Friday, 11 November 2011
Home on the Range
The Kitchen range at Cusworth Hall Doncaster
Grandma worked with coal, gas and electric ovens during her life. Her early years had been spent cooking on black-leaded Yorkshire ranges. Having a kitchen range was really a marvel for housewives from the nineteenth century when foundries began making good-quality cast iron. This followed on from the first design of kitchen ranges by Thomas Robinson in 1780. In Victorian times the Range was at the centre of family life, providing cooking facilities, hot water and heat to dry clothes.
As a young girl, Lizzie Cave (later Grandma Abson) lived in the small two up-two down terraced house which had a black leaded range. As second eldest in the family, she often said she had to knead half a stone of bread dough before she went to school. Later, working as Cook in charge in the kitchens at Oakleigh, a large imposing Victorian house in Wath on Dearne for her employer, Mrs Hick, gave her that mysterious knowledge of what was the “right temperature” for her baking. As a result, she never was too explicit about cooking times and temperatures, with slow, moderate and quick as common descriptions. In Grandma Abson's Traditional Baking, I've included a cooking conversion table for different types of ovens and suggested times and oven temperatures. Keep in mind that modern fan ovens should be at a cooler temperature than conventional ovens and may require slightly less cooking time.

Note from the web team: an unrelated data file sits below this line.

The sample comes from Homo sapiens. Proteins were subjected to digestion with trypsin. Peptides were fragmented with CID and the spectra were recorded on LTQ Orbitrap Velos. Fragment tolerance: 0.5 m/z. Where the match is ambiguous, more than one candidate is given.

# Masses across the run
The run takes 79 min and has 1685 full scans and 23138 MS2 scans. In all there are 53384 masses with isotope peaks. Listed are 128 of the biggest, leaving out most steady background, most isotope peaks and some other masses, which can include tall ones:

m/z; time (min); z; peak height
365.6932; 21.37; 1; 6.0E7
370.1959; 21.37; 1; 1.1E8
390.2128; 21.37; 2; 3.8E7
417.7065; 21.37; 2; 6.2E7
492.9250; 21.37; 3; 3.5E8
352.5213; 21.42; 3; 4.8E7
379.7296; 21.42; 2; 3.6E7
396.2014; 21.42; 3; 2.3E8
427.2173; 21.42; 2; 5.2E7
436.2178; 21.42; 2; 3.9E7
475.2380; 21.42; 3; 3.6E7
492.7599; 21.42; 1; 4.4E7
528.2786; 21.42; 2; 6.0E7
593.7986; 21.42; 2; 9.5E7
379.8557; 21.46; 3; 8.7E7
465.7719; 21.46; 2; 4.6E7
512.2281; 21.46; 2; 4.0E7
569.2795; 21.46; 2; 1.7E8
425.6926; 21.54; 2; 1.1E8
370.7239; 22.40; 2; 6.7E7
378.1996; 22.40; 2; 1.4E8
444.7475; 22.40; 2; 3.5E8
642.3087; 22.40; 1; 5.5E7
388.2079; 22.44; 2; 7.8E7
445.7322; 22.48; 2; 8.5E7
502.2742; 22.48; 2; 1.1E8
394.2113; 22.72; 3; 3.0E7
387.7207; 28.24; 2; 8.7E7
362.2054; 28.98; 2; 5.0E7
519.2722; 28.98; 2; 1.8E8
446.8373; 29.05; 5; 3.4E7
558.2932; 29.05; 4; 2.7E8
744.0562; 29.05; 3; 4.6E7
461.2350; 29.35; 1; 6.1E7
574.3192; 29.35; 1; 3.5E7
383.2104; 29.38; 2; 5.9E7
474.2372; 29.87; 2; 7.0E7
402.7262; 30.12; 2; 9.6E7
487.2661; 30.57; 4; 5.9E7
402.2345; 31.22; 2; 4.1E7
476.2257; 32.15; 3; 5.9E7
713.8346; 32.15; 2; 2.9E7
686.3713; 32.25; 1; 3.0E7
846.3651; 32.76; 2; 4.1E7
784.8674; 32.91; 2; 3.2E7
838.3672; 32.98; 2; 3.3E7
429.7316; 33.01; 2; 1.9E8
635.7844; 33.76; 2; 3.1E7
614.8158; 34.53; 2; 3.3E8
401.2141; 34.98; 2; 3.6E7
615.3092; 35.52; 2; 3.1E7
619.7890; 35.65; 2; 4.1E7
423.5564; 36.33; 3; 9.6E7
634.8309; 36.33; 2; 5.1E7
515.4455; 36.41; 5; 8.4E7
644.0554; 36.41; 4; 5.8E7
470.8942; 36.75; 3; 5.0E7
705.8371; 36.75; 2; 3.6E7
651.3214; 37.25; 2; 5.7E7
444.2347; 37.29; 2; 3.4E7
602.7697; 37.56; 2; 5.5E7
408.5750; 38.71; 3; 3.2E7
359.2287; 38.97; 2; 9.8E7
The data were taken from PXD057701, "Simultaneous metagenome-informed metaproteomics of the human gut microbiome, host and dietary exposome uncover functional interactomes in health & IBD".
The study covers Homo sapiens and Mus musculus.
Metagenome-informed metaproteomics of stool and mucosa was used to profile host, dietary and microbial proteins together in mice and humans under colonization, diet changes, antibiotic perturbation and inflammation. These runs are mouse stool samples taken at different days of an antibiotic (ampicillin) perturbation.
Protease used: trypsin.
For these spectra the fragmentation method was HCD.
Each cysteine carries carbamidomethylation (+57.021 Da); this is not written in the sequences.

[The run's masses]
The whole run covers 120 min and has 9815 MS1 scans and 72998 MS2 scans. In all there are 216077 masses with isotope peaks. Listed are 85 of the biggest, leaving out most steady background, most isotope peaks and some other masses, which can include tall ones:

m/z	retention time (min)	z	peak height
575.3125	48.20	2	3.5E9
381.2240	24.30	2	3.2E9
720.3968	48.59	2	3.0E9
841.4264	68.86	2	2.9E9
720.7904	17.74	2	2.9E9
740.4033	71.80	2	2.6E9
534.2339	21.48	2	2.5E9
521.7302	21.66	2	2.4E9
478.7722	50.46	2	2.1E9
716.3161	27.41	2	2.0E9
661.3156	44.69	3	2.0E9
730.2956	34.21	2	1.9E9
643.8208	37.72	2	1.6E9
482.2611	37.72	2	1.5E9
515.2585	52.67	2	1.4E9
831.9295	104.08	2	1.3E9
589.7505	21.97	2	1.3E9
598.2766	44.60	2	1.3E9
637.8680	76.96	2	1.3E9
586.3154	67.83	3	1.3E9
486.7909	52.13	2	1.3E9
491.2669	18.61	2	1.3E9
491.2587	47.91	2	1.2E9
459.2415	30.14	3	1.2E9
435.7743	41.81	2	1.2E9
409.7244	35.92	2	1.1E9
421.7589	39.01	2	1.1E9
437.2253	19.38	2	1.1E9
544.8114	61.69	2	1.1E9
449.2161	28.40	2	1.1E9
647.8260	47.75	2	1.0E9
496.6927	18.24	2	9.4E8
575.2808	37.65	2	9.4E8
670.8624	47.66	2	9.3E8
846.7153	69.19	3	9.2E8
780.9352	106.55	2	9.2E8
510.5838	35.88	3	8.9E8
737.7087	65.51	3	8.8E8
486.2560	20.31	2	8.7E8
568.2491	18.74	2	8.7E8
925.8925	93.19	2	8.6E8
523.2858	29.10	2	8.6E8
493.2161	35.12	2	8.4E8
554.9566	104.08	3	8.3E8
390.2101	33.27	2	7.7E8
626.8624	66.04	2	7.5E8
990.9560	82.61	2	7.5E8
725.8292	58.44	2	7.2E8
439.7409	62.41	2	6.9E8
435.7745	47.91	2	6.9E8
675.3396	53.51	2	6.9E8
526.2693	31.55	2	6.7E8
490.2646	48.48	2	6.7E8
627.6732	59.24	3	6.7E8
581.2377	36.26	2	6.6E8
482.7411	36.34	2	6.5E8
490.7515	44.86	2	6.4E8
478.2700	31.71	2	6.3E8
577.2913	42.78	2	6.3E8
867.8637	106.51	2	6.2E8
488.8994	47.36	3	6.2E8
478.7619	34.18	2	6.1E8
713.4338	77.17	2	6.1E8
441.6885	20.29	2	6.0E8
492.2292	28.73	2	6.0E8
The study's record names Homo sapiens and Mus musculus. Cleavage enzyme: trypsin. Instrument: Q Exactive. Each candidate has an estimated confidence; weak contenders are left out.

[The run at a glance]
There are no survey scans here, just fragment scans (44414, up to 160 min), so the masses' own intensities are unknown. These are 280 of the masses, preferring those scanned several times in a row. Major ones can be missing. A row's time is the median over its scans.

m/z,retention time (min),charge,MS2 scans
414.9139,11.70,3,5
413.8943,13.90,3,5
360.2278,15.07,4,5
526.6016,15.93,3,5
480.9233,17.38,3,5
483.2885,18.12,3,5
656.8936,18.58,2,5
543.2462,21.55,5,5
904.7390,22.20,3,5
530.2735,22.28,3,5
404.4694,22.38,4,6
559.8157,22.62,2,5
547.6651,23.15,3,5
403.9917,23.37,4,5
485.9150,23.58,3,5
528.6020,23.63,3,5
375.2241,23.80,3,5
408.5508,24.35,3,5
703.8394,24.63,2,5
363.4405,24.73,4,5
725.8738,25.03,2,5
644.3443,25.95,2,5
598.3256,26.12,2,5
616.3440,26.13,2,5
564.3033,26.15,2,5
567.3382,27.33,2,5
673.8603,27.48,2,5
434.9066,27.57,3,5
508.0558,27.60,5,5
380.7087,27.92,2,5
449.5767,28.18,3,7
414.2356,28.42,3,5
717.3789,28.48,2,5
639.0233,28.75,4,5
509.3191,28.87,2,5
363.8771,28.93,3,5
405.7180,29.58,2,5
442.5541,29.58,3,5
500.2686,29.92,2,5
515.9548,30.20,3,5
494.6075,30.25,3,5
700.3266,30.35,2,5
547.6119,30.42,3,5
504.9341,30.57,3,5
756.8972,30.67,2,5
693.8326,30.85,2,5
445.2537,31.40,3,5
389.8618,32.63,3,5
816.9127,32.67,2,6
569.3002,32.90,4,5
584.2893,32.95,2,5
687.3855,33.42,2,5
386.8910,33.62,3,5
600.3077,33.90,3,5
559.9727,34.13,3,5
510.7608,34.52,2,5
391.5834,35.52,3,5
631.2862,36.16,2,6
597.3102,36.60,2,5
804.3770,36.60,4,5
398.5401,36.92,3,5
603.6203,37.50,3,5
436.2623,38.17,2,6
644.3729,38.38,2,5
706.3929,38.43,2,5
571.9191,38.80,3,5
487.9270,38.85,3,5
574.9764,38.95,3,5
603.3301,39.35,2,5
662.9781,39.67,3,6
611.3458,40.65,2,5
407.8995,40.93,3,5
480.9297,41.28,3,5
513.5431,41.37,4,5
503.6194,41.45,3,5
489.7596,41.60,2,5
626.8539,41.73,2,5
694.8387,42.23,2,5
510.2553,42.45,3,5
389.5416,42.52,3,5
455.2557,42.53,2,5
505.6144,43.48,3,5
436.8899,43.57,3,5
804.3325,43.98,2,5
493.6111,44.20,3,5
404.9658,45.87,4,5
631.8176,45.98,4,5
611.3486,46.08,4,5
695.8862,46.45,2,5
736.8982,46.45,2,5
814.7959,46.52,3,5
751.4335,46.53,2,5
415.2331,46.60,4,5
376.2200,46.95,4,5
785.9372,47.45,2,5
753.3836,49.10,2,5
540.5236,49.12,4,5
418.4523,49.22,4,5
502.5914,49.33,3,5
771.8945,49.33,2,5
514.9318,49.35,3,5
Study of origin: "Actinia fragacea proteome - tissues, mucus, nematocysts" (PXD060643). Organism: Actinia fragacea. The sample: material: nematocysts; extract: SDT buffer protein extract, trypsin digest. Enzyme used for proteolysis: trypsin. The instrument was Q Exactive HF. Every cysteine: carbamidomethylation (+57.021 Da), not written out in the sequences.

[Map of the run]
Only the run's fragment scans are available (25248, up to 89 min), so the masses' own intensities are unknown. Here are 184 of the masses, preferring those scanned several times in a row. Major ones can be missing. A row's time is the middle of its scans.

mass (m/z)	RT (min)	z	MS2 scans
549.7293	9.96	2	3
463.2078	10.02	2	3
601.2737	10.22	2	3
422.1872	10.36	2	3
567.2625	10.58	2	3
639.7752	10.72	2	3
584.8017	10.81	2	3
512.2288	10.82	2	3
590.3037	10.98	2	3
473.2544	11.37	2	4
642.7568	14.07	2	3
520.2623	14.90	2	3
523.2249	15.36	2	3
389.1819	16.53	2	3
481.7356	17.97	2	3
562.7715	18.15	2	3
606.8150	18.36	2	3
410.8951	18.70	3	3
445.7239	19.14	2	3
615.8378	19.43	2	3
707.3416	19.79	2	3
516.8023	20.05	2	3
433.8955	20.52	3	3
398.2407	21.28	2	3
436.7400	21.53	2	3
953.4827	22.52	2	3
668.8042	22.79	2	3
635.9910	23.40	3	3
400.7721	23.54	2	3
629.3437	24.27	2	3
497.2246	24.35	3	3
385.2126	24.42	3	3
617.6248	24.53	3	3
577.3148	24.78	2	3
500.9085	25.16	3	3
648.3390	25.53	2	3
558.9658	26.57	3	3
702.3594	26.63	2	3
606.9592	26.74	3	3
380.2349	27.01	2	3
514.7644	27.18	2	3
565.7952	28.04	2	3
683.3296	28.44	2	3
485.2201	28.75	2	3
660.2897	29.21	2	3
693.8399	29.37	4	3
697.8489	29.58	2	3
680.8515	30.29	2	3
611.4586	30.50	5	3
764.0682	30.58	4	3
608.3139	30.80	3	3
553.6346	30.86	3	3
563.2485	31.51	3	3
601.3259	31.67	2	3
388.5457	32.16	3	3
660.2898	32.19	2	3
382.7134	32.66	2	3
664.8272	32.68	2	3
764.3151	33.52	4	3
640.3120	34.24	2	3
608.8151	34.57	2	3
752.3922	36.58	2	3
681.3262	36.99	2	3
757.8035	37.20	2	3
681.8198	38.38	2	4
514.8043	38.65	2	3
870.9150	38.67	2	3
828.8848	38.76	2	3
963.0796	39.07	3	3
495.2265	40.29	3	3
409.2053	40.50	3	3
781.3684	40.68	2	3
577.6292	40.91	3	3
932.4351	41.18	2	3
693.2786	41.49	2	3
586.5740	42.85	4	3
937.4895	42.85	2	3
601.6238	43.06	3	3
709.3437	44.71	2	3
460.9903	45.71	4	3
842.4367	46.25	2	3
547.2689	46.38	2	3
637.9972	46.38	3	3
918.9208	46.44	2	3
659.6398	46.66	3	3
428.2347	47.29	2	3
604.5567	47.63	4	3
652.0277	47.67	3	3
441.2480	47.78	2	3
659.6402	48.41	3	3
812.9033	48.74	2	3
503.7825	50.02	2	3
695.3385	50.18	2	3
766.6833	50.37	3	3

Her reply to the question: “When will it be ready?” was usually, “When it’s done”! She did, however, make regular use of a thin cake skewer or cake tester (rather like a thin knitting needle) to stick in the cake and check if the baking was thoroughly cooked. If it was cooked, there would be no trace of the mixture when the skewer was taken out, but if traces of the mixture remained on the skewer, then it needed further cooking time. I still have her skewer and use it for checking when baking cakes.
It’s great to see there are still ranges to admire around the country. There’s a range at Clifton Park Museum Rotherham, which was restored in 2005 to working order. You can go to visit and feel the warm glow of the range and reminisce about toasting teacakes by the fire.
Many Yorkshire folk claim that Yorkshire Puddings can only be made properly in an old-fashioned kitchen range but don’t let that put you off making them in your oven at home. Just get the oven hot and the fat sizzling!